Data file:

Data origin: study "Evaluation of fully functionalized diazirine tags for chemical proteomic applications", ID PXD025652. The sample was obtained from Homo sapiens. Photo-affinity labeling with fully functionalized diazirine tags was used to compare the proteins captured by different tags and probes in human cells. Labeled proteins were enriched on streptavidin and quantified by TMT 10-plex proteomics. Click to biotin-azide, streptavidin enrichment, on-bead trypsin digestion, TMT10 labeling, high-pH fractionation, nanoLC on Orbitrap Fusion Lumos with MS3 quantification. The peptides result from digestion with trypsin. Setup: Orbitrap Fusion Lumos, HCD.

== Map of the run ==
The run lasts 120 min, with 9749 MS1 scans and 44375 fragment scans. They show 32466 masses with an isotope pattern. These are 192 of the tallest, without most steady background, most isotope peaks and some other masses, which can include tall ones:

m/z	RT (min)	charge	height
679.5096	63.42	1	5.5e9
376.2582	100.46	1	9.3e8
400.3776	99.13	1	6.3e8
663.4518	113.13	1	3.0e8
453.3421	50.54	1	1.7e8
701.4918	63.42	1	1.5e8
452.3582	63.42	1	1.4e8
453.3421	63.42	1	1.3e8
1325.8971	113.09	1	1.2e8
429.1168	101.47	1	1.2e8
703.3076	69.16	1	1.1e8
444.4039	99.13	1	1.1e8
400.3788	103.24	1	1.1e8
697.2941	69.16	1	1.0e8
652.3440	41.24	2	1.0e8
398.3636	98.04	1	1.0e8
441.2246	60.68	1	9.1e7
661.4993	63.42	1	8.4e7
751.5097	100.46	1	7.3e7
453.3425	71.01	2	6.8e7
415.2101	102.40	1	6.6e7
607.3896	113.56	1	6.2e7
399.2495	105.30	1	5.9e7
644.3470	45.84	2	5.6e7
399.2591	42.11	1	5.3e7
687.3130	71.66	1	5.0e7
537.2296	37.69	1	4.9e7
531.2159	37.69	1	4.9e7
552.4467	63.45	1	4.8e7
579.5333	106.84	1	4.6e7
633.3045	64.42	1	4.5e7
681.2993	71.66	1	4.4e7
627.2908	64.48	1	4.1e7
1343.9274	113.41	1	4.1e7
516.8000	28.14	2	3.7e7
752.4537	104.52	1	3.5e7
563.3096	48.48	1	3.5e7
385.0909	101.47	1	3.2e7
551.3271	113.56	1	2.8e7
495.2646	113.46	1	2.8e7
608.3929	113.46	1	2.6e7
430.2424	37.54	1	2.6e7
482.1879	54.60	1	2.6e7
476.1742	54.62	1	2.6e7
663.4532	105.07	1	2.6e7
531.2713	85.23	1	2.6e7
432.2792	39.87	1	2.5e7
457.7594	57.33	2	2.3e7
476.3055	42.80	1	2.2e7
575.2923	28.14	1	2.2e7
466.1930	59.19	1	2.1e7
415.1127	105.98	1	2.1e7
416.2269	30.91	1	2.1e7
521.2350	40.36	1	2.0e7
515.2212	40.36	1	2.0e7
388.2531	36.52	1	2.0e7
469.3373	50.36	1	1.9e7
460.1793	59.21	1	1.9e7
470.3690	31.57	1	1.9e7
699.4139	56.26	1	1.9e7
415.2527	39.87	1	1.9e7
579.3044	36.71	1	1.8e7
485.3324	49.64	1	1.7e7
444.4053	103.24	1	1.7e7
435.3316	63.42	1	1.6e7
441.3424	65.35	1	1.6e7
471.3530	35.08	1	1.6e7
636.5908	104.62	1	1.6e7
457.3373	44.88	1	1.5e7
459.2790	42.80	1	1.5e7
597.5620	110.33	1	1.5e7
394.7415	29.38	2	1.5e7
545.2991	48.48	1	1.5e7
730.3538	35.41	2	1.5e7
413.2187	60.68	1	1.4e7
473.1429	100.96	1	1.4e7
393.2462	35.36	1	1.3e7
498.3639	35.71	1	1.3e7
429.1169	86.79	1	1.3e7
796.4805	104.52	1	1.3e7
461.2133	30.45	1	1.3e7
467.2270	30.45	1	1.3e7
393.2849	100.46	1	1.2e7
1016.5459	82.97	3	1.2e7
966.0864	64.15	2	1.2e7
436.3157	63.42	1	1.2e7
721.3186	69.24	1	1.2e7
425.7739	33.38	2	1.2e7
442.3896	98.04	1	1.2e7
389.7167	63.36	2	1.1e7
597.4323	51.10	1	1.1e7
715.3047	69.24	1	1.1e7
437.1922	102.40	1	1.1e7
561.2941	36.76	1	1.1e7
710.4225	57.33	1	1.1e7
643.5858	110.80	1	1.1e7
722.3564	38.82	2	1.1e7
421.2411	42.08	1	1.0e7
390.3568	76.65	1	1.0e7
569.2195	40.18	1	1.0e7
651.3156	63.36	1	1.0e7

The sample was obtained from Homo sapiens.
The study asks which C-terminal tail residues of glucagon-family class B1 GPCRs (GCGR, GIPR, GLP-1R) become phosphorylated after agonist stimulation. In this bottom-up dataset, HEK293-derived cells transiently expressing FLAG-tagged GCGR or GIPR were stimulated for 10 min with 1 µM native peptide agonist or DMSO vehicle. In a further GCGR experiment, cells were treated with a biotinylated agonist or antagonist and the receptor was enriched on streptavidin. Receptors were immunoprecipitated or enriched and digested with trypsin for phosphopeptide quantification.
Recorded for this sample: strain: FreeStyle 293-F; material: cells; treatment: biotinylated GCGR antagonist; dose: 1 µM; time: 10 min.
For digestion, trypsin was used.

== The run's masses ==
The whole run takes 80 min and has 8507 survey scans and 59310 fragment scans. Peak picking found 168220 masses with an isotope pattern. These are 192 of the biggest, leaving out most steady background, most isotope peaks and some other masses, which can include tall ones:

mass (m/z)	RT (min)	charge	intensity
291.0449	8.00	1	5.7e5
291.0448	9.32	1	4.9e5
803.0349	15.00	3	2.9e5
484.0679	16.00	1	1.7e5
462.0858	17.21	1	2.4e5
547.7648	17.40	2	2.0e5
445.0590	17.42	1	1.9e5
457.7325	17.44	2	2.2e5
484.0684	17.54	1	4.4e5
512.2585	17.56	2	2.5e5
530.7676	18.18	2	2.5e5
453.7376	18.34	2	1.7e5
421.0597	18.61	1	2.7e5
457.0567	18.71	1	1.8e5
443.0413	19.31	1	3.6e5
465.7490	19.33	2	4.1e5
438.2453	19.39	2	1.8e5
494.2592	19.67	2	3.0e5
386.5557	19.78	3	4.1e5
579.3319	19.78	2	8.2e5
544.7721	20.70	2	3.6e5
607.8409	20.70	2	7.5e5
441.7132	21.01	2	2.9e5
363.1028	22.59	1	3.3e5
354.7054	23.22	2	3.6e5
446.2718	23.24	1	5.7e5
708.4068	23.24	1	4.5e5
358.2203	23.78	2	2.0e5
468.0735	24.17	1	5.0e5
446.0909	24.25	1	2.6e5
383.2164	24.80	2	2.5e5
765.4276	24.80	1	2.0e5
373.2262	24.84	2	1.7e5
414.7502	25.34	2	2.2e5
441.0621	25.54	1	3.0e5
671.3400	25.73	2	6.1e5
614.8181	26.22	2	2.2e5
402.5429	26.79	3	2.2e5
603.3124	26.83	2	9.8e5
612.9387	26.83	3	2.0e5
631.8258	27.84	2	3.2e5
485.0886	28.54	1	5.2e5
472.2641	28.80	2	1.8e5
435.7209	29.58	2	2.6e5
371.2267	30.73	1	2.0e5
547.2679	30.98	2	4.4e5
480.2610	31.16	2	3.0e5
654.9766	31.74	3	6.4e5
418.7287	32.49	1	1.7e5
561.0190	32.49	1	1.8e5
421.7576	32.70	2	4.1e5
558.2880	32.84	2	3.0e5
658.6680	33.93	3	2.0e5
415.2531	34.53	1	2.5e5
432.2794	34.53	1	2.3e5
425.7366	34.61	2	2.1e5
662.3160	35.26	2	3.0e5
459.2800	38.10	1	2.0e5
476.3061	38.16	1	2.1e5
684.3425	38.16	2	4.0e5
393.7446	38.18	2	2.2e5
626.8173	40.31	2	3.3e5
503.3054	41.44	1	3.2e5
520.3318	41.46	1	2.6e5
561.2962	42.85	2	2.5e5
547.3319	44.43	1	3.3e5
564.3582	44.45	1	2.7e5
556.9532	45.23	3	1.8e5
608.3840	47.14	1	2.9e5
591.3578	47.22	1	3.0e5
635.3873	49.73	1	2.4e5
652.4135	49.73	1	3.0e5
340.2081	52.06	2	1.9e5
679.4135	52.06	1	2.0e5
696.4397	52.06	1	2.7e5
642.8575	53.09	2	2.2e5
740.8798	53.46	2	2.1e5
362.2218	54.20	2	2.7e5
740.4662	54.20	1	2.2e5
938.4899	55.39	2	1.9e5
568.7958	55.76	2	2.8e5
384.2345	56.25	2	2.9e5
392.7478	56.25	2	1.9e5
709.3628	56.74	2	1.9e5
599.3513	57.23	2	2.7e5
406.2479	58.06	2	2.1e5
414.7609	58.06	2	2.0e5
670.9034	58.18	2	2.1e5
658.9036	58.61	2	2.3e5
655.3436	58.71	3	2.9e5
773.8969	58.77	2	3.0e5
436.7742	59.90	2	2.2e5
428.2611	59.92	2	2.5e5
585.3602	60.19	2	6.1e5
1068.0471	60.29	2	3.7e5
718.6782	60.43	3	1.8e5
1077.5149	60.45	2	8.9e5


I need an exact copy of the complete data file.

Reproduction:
Data origin: study "Evaluation of fully functionalized diazirine tags for chemical proteomic applications", ID PXD025652. The sample was obtained from Homo sapiens. Photo-affinity labeling with fully functionalized diazirine tags was used to compare the proteins captured by different tags and probes in human cells. Labeled proteins were enriched on streptavidin and quantified by TMT 10-plex proteomics. Click to biotin-azide, streptavidin enrichment, on-bead trypsin digestion, TMT10 labeling, high-pH fractionation, nanoLC on Orbitrap Fusion Lumos with MS3 quantification. The peptides result from digestion with trypsin. Setup: Orbitrap Fusion Lumos, HCD.

== Map of the run ==
The run lasts 120 min, with 9749 MS1 scans and 44375 fragment scans. They show 32466 masses with an isotope pattern. These are 192 of the tallest, without most steady background, most isotope peaks and some other masses, which can include tall ones:

m/z	RT (min)	charge	height
679.5096	63.42	1	5.5e9
376.2582	100.46	1	9.3e8
400.3776	99.13	1	6.3e8
663.4518	113.13	1	3.0e8
453.3421	50.54	1	1.7e8
701.4918	63.42	1	1.5e8
452.3582	63.42	1	1.4e8
453.3421	63.42	1	1.3e8
1325.8971	113.09	1	1.2e8
429.1168	101.47	1	1.2e8
703.3076	69.16	1	1.1e8
444.4039	99.13	1	1.1e8
400.3788	103.24	1	1.1e8
697.2941	69.16	1	1.0e8
652.3440	41.24	2	1.0e8
398.3636	98.04	1	1.0e8
441.2246	60.68	1	9.1e7
661.4993	63.42	1	8.4e7
751.5097	100.46	1	7.3e7
453.3425	71.01	2	6.8e7
415.2101	102.40	1	6.6e7
607.3896	113.56	1	6.2e7
399.2495	105.30	1	5.9e7
644.3470	45.84	2	5.6e7
399.2591	42.11	1	5.3e7
687.3130	71.66	1	5.0e7
537.2296	37.69	1	4.9e7
531.2159	37.69	1	4.9e7
552.4467	63.45	1	4.8e7
579.5333	106.84	1	4.6e7
633.3045	64.42	1	4.5e7
681.2993	71.66	1	4.4e7
627.2908	64.48	1	4.1e7
1343.9274	113.41	1	4.1e7
516.8000	28.14	2	3.7e7
752.4537	104.52	1	3.5e7
563.3096	48.48	1	3.5e7
385.0909	101.47	1	3.2e7
551.3271	113.56	1	2.8e7
495.2646	113.46	1	2.8e7
608.3929	113.46	1	2.6e7
430.2424	37.54	1	2.6e7
482.1879	54.60	1	2.6e7
476.1742	54.62	1	2.6e7
663.4532	105.07	1	2.6e7
531.2713	85.23	1	2.6e7
432.2792	39.87	1	2.5e7
457.7594	57.33	2	2.3e7
476.3055	42.80	1	2.2e7
575.2923	28.14	1	2.2e7
466.1930	59.19	1	2.1e7
415.1127	105.98	1	2.1e7
416.2269	30.91	1	2.1e7
521.2350	40.36	1	2.0e7
515.2212	40.36	1	2.0e7
388.2531	36.52	1	2.0e7
469.3373	50.36	1	1.9e7
460.1793	59.21	1	1.9e7
470.3690	31.57	1	1.9e7
699.4139	56.26	1	1.9e7
415.2527	39.87	1	1.9e7
579.3044	36.71	1	1.8e7
485.3324	49.64	1	1.7e7
444.4053	103.24	1	1.7e7
435.3316	63.42	1	1.6e7
441.3424	65.35	1	1.6e7
471.3530	35.08	1	1.6e7
636.5908	104.62	1	1.6e7
457.3373	44.88	1	1.5e7
459.2790	42.80	1	1.5e7
597.5620	110.33	1	1.5e7
394.7415	29.38	2	1.5e7
545.2991	48.48	1	1.5e7
730.3538	35.41	2	1.5e7
413.2187	60.68	1	1.4e7
473.1429	100.96	1	1.4e7
393.2462	35.36	1	1.3e7
498.3639	35.71	1	1.3e7
429.1169	86.79	1	1.3e7
796.4805	104.52	1	1.3e7
461.2133	30.45	1	1.3e7
467.2270	30.45	1	1.3e7
393.2849	100.46	1	1.2e7
1016.5459	82.97	3	1.2e7
966.0864	64.15	2	1.2e7
436.3157	63.42	1	1.2e7
721.3186	69.24	1	1.2e7
425.7739	33.38	2	1.2e7
442.3896	98.04	1	1.2e7
389.7167	63.36	2	1.1e7
597.4323	51.10	1	1.1e7
715.3047	69.24	1	1.1e7
437.1922	102.40	1	1.1e7
561.2941	36.76	1	1.1e7
710.4225	57.33	1	1.1e7
643.5858	110.80	1	1.1e7
722.3564	38.82	2	1.1e7
421.2411	42.08	1	1.0e7
390.3568	76.65	1	1.0e7
569.2195	40.18	1	1.0e7
651.3156	63.36	1	1.0e7

The sample was obtained from Homo sapiens.
The study asks which C-terminal tail residues of glucagon-family class B1 GPCRs (GCGR, GIPR, GLP-1R) become phosphorylated after agonist stimulation. In this bottom-up dataset, HEK293-derived cells transiently expressing FLAG-tagged GCGR or GIPR were stimulated for 10 min with 1 µM native peptide agonist or DMSO vehicle. In a further GCGR experiment, cells were treated with a biotinylated agonist or antagonist and the receptor was enriched on streptavidin. Receptors were immunoprecipitated or enriched and digested with trypsin for phosphopeptide quantification.
Recorded for this sample: strain: FreeStyle 293-F; material: cells; treatment: biotinylated GCGR antagonist; dose: 1 µM; time: 10 min.
For digestion, trypsin was used.

== The run's masses ==
The whole run takes 80 min and has 8507 survey scans and 59310 fragment scans. Peak picking found 168220 masses with an isotope pattern. These are 192 of the biggest, leaving out most steady background, most isotope peaks and some other masses, which can include tall ones:

mass (m/z)	RT (min)	charge	intensity
291.0449	8.00	1	5.7e5
291.0448	9.32	1	4.9e5
803.0349	15.00	3	2.9e5
484.0679	16.00	1	1.7e5
462.0858	17.21	1	2.4e5
547.7648	17.40	2	2.0e5
445.0590	17.42	1	1.9e5
457.7325	17.44	2	2.2e5
484.0684	17.54	1	4.4e5
512.2585	17.56	2	2.5e5
530.7676	18.18	2	2.5e5
453.7376	18.34	2	1.7e5
421.0597	18.61	1	2.7e5
457.0567	18.71	1	1.8e5
443.0413	19.31	1	3.6e5
465.7490	19.33	2	4.1e5
438.2453	19.39	2	1.8e5
494.2592	19.67	2	3.0e5
386.5557	19.78	3	4.1e5
579.3319	19.78	2	8.2e5
544.7721	20.70	2	3.6e5
607.8409	20.70	2	7.5e5
441.7132	21.01	2	2.9e5
363.1028	22.59	1	3.3e5
354.7054	23.22	2	3.6e5
446.2718	23.24	1	5.7e5
708.4068	23.24	1	4.5e5
358.2203	23.78	2	2.0e5
468.0735	24.17	1	5.0e5
446.0909	24.25	1	2.6e5
383.2164	24.80	2	2.5e5
765.4276	24.80	1	2.0e5
373.2262	24.84	2	1.7e5
414.7502	25.34	2	2.2e5
441.0621	25.54	1	3.0e5
671.3400	25.73	2	6.1e5
614.8181	26.22	2	2.2e5
402.5429	26.79	3	2.2e5
603.3124	26.83	2	9.8e5
612.9387	26.83	3	2.0e5
631.8258	27.84	2	3.2e5
485.0886	28.54	1	5.2e5
472.2641	28.80	2	1.8e5
435.7209	29.58	2	2.6e5
371.2267	30.73	1	2.0e5
547.2679	30.98	2	4.4e5
480.2610	31.16	2	3.0e5
654.9766	31.74	3	6.4e5
418.7287	32.49	1	1.7e5
561.0190	32.49	1	1.8e5
421.7576	32.70	2	4.1e5
558.2880	32.84	2	3.0e5
658.6680	33.93	3	2.0e5
415.2531	34.53	1	2.5e5
432.2794	34.53	1	2.3e5
425.7366	34.61	2	2.1e5
662.3160	35.26	2	3.0e5
459.2800	38.10	1	2.0e5
476.3061	38.16	1	2.1e5
684.3425	38.16	2	4.0e5
393.7446	38.18	2	2.2e5
626.8173	40.31	2	3.3e5
503.3054	41.44	1	3.2e5
520.3318	41.46	1	2.6e5
561.2962	42.85	2	2.5e5
547.3319	44.43	1	3.3e5
564.3582	44.45	1	2.7e5
556.9532	45.23	3	1.8e5
608.3840	47.14	1	2.9e5
591.3578	47.22	1	3.0e5
635.3873	49.73	1	2.4e5
652.4135	49.73	1	3.0e5
340.2081	52.06	2	1.9e5
679.4135	52.06	1	2.0e5
696.4397	52.06	1	2.7e5
642.8575	53.09	2	2.2e5
740.8798	53.46	2	2.1e5
362.2218	54.20	2	2.7e5
740.4662	54.20	1	2.2e5
938.4899	55.39	2	1.9e5
568.7958	55.76	2	2.8e5
384.2345	56.25	2	2.9e5
392.7478	56.25	2	1.9e5
709.3628	56.74	2	1.9e5
599.3513	57.23	2	2.7e5
406.2479	58.06	2	2.1e5
414.7609	58.06	2	2.0e5
670.9034	58.18	2	2.1e5
658.9036	58.61	2	2.3e5
655.3436	58.71	3	2.9e5
773.8969	58.77	2	3.0e5
436.7742	59.90	2	2.2e5
428.2611	59.92	2	2.5e5
585.3602	60.19	2	6.1e5
1068.0471	60.29	2	3.7e5
718.6782	60.43	3	1.8e5
1077.5149	60.45	2	8.9e5